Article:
The timing of the change in deportation policy is very troubling. Presidential elections in Haiti are currently scheduled for October 9, 2016. The possibility of having thousands of Haitians repatriated before the elections will impact the country’s already unstable social, economic and political environment. Since February 2016, the country has not been functional—a provisional president has been in power with no voting parliament. It is imperative for the future of Haiti that the October elections are successful.


To justify the policy change, DHS cites to a recent increase of Haitians entering through the southern border. After the earthquake, thousands of Haitians relocated to Brazil and benefited from special humanitarian immigration status. Some of these individuals are now forced to flee Brazil for various reasons. Their desperate and dangerous journey to the southern border of the United States, instead of returning to Haiti, further evidences that Haiti is in no current state to receive further mass repatriations of Haitians.


Yesterday, Hurricane Matthew, a category 4 hurricane pummeled through Haiti and left devastation in its wake as it is estimated that at least 11 people have died.  Further, early reports are showing that 14,530 people have been displaced and over 1800 homes have been flooded. These conditions further strain the infrastructure conditions within Haiti and continue to show that it is not prudent to send more people to a situation of devastation and turmoil.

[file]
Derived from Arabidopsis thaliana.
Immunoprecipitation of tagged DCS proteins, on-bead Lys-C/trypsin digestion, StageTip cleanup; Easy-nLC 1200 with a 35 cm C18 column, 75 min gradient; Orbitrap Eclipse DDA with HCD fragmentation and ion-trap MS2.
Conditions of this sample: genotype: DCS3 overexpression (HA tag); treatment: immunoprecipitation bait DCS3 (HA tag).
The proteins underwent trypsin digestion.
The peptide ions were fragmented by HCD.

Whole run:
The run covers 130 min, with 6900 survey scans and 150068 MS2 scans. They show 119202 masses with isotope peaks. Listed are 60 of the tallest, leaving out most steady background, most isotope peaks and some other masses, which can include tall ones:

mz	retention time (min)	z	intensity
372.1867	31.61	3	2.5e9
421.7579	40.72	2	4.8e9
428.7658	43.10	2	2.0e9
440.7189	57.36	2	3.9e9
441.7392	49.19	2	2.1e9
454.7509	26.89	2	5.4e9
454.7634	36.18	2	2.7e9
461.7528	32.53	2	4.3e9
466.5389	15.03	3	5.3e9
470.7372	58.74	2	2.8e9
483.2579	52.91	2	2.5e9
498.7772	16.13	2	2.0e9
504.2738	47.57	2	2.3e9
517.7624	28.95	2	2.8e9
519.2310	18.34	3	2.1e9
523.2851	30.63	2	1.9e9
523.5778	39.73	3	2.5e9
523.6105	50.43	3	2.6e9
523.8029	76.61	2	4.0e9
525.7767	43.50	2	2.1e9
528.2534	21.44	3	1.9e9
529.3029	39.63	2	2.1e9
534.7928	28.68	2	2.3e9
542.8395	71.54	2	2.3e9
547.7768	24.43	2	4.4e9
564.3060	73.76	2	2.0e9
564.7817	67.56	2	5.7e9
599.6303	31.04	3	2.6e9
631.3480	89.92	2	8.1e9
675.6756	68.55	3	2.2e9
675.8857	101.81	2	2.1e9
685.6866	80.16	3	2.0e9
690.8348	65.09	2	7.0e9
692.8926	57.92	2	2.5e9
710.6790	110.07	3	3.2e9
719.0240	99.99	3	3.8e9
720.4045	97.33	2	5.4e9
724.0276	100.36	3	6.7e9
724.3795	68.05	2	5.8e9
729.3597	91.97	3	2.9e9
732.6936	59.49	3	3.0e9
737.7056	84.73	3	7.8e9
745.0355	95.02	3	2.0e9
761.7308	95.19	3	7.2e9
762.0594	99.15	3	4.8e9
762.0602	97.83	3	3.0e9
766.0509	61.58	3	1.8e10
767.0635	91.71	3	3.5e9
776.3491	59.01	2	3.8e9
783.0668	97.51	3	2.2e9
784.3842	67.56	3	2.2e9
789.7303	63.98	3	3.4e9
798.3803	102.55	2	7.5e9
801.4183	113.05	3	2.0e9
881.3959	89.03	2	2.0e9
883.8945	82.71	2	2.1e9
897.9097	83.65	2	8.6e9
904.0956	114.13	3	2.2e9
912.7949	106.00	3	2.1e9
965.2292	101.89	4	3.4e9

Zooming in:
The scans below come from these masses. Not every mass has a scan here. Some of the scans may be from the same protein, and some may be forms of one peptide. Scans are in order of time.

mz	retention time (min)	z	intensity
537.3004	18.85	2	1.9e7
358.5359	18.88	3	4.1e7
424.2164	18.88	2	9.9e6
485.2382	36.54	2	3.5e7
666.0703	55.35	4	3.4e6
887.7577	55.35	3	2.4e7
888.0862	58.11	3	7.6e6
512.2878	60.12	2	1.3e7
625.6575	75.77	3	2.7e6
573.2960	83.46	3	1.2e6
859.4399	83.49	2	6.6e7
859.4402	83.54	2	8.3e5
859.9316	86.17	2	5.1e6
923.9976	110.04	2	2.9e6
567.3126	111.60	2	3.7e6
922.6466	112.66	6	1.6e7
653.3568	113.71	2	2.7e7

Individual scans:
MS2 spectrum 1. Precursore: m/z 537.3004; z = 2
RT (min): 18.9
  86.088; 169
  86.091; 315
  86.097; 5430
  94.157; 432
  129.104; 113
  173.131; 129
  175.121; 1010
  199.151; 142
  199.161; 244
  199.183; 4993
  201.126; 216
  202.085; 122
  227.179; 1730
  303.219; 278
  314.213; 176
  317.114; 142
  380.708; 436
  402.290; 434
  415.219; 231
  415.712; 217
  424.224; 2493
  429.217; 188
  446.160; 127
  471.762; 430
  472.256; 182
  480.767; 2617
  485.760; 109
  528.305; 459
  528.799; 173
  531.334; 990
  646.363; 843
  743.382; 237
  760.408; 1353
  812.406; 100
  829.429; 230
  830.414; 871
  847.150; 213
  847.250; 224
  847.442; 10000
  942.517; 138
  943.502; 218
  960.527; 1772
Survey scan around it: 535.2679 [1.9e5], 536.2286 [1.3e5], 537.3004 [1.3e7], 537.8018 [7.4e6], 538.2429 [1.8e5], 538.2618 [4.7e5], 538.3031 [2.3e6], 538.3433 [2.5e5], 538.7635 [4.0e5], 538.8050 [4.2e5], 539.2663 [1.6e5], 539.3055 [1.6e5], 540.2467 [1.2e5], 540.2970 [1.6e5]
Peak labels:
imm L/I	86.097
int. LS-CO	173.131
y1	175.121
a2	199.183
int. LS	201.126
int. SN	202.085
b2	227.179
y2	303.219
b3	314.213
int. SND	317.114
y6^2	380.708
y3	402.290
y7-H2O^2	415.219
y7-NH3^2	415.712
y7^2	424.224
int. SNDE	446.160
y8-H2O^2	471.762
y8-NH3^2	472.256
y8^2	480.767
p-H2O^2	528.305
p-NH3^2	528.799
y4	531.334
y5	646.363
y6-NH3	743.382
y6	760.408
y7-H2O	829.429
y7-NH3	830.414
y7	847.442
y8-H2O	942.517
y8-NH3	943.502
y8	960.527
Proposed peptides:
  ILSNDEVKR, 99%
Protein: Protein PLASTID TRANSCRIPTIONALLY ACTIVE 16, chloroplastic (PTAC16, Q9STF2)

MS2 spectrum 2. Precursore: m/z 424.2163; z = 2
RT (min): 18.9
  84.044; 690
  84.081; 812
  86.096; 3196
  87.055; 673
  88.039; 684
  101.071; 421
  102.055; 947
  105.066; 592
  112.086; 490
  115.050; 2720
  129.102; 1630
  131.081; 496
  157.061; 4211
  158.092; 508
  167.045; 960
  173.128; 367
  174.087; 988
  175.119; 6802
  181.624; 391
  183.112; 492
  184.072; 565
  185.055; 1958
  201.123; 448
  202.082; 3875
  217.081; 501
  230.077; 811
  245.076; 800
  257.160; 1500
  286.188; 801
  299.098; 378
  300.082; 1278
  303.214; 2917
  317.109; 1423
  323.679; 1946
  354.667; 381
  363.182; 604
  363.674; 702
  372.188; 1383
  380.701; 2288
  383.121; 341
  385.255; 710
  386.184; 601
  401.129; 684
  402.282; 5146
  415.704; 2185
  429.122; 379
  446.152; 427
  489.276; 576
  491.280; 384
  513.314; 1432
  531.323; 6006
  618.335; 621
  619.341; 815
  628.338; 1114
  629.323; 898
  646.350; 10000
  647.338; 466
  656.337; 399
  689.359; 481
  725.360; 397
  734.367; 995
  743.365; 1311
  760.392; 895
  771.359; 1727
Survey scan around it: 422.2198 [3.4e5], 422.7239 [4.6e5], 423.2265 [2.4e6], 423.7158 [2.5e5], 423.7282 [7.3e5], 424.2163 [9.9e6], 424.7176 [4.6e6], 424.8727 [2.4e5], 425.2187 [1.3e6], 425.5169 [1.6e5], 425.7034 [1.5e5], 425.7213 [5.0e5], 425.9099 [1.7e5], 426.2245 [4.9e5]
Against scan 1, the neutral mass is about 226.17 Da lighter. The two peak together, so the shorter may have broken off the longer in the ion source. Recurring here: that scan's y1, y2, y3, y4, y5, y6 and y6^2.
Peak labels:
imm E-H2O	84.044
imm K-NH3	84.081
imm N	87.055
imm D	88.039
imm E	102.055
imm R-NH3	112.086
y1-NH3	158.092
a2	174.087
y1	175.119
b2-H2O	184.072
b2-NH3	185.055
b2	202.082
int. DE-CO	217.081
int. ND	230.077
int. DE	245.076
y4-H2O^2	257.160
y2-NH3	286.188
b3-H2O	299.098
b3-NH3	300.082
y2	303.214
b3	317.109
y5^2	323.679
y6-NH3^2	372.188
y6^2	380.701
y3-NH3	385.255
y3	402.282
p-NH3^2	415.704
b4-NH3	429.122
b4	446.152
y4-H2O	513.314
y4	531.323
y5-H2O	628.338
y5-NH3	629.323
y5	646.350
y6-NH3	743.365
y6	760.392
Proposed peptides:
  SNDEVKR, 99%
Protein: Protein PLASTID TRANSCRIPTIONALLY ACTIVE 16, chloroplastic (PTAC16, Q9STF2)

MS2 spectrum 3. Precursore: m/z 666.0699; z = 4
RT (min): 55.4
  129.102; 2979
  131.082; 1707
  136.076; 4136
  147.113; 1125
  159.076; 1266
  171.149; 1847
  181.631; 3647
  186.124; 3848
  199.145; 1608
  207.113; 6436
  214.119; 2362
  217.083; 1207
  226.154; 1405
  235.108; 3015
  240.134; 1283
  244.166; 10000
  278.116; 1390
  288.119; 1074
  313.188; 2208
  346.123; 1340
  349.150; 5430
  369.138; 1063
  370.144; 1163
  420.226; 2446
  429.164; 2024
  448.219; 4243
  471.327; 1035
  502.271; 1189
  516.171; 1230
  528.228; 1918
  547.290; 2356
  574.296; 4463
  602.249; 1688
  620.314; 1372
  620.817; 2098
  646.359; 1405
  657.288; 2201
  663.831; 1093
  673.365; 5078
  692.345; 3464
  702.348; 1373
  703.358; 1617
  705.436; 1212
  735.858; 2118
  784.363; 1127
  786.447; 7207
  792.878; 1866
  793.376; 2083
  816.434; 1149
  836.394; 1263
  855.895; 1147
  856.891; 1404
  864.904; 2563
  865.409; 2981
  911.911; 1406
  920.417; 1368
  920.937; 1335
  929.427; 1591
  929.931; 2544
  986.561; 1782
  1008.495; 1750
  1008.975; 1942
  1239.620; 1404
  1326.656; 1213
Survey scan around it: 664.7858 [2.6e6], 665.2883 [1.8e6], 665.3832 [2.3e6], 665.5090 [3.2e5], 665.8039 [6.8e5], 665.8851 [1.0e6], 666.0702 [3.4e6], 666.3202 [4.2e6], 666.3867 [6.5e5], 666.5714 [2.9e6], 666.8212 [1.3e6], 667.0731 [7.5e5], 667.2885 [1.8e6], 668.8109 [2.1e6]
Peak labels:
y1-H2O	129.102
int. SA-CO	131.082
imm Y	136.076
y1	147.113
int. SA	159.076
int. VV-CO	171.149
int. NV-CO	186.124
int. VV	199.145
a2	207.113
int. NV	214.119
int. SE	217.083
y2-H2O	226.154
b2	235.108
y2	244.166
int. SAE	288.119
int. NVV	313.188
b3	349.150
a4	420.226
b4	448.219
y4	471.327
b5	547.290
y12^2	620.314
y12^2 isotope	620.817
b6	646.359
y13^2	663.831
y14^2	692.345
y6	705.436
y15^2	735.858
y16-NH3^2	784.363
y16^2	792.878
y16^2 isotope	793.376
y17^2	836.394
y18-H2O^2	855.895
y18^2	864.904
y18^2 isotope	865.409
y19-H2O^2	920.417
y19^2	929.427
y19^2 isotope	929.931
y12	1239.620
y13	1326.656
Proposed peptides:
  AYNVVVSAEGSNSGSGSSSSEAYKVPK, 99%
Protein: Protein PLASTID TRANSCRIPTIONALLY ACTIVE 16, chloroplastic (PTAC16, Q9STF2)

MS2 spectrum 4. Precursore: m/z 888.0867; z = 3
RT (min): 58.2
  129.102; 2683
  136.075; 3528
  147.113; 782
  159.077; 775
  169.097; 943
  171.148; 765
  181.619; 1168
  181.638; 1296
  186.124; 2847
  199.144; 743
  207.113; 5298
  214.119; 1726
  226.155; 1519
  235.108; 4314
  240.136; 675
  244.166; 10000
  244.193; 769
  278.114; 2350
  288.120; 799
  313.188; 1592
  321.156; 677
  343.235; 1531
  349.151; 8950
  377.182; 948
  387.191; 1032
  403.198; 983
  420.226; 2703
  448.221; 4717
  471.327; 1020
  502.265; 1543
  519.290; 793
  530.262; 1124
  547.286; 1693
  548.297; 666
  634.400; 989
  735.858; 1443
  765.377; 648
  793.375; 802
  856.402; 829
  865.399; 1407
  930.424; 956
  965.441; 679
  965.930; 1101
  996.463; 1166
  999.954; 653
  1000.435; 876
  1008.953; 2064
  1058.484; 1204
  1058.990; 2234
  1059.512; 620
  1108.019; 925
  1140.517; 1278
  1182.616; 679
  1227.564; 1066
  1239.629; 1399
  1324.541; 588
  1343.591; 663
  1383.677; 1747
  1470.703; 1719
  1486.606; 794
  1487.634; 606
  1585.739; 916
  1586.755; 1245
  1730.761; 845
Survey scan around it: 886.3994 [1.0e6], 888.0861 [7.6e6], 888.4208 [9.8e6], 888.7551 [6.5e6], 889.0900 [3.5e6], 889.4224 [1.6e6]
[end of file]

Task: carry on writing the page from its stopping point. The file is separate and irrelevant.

This change in  the DHS’s policy to now start deporting Haitians back to Haiti is misguided. It is the eve of presidential elections, which are critical for the future of Haiti. The country is still burdened with the lasting effects of the 2010 earthquake. Mass deportations of Dominicans of Haitian descent from the Dominican Republic are currently being carried out. Additionally, the Haitian people are dealing with the threats of cholera and the Zika virus. Secretary Jeh Johnson’s assertion that Haiti’s situation has improved enough to allow a mass repatriation of Haitians, is wholly inaccurate. We urge Secretary Johnson to revisit his decision. The current conditions in Haiti are not suitable to handle a mass influx in population.  Sending more people to a situation of devastation and turmoil is simply not prudent.




ABOUT THE HAITIAN LAWYERS ASSOCIATION The Haitian Lawyers Association (HLA) is a non-profit membership organization whose mission is to promote excellence, professionalism, equality and diversity in the legal profession and among our members and to facilitate the administration of justice while striving to protect and promote the general welfare of the Haitian-American community and other minority residents in the South Florida area.


[1] https://www.dhs.gov/news/2016/09/22/statement-secretary-johnson-concerning-his-directive-resume-regular-removals-haiti

[2] https://www.c-span.org/video/?415725-1/ice-director-sarah-saldana-testifies-oversight-hearing

[3] https://www.hrw.org/world-report/2016/country-chapters/haiti#75b8e6

[4] http://www.miamiherald.com/news/nation-world/world/americas/haiti/article102892432.html#storylink=cpy

[5] http://sentinel.ht/2016/09/09/905-unaccompanied-minors-among-48k-returned-dominican-republic/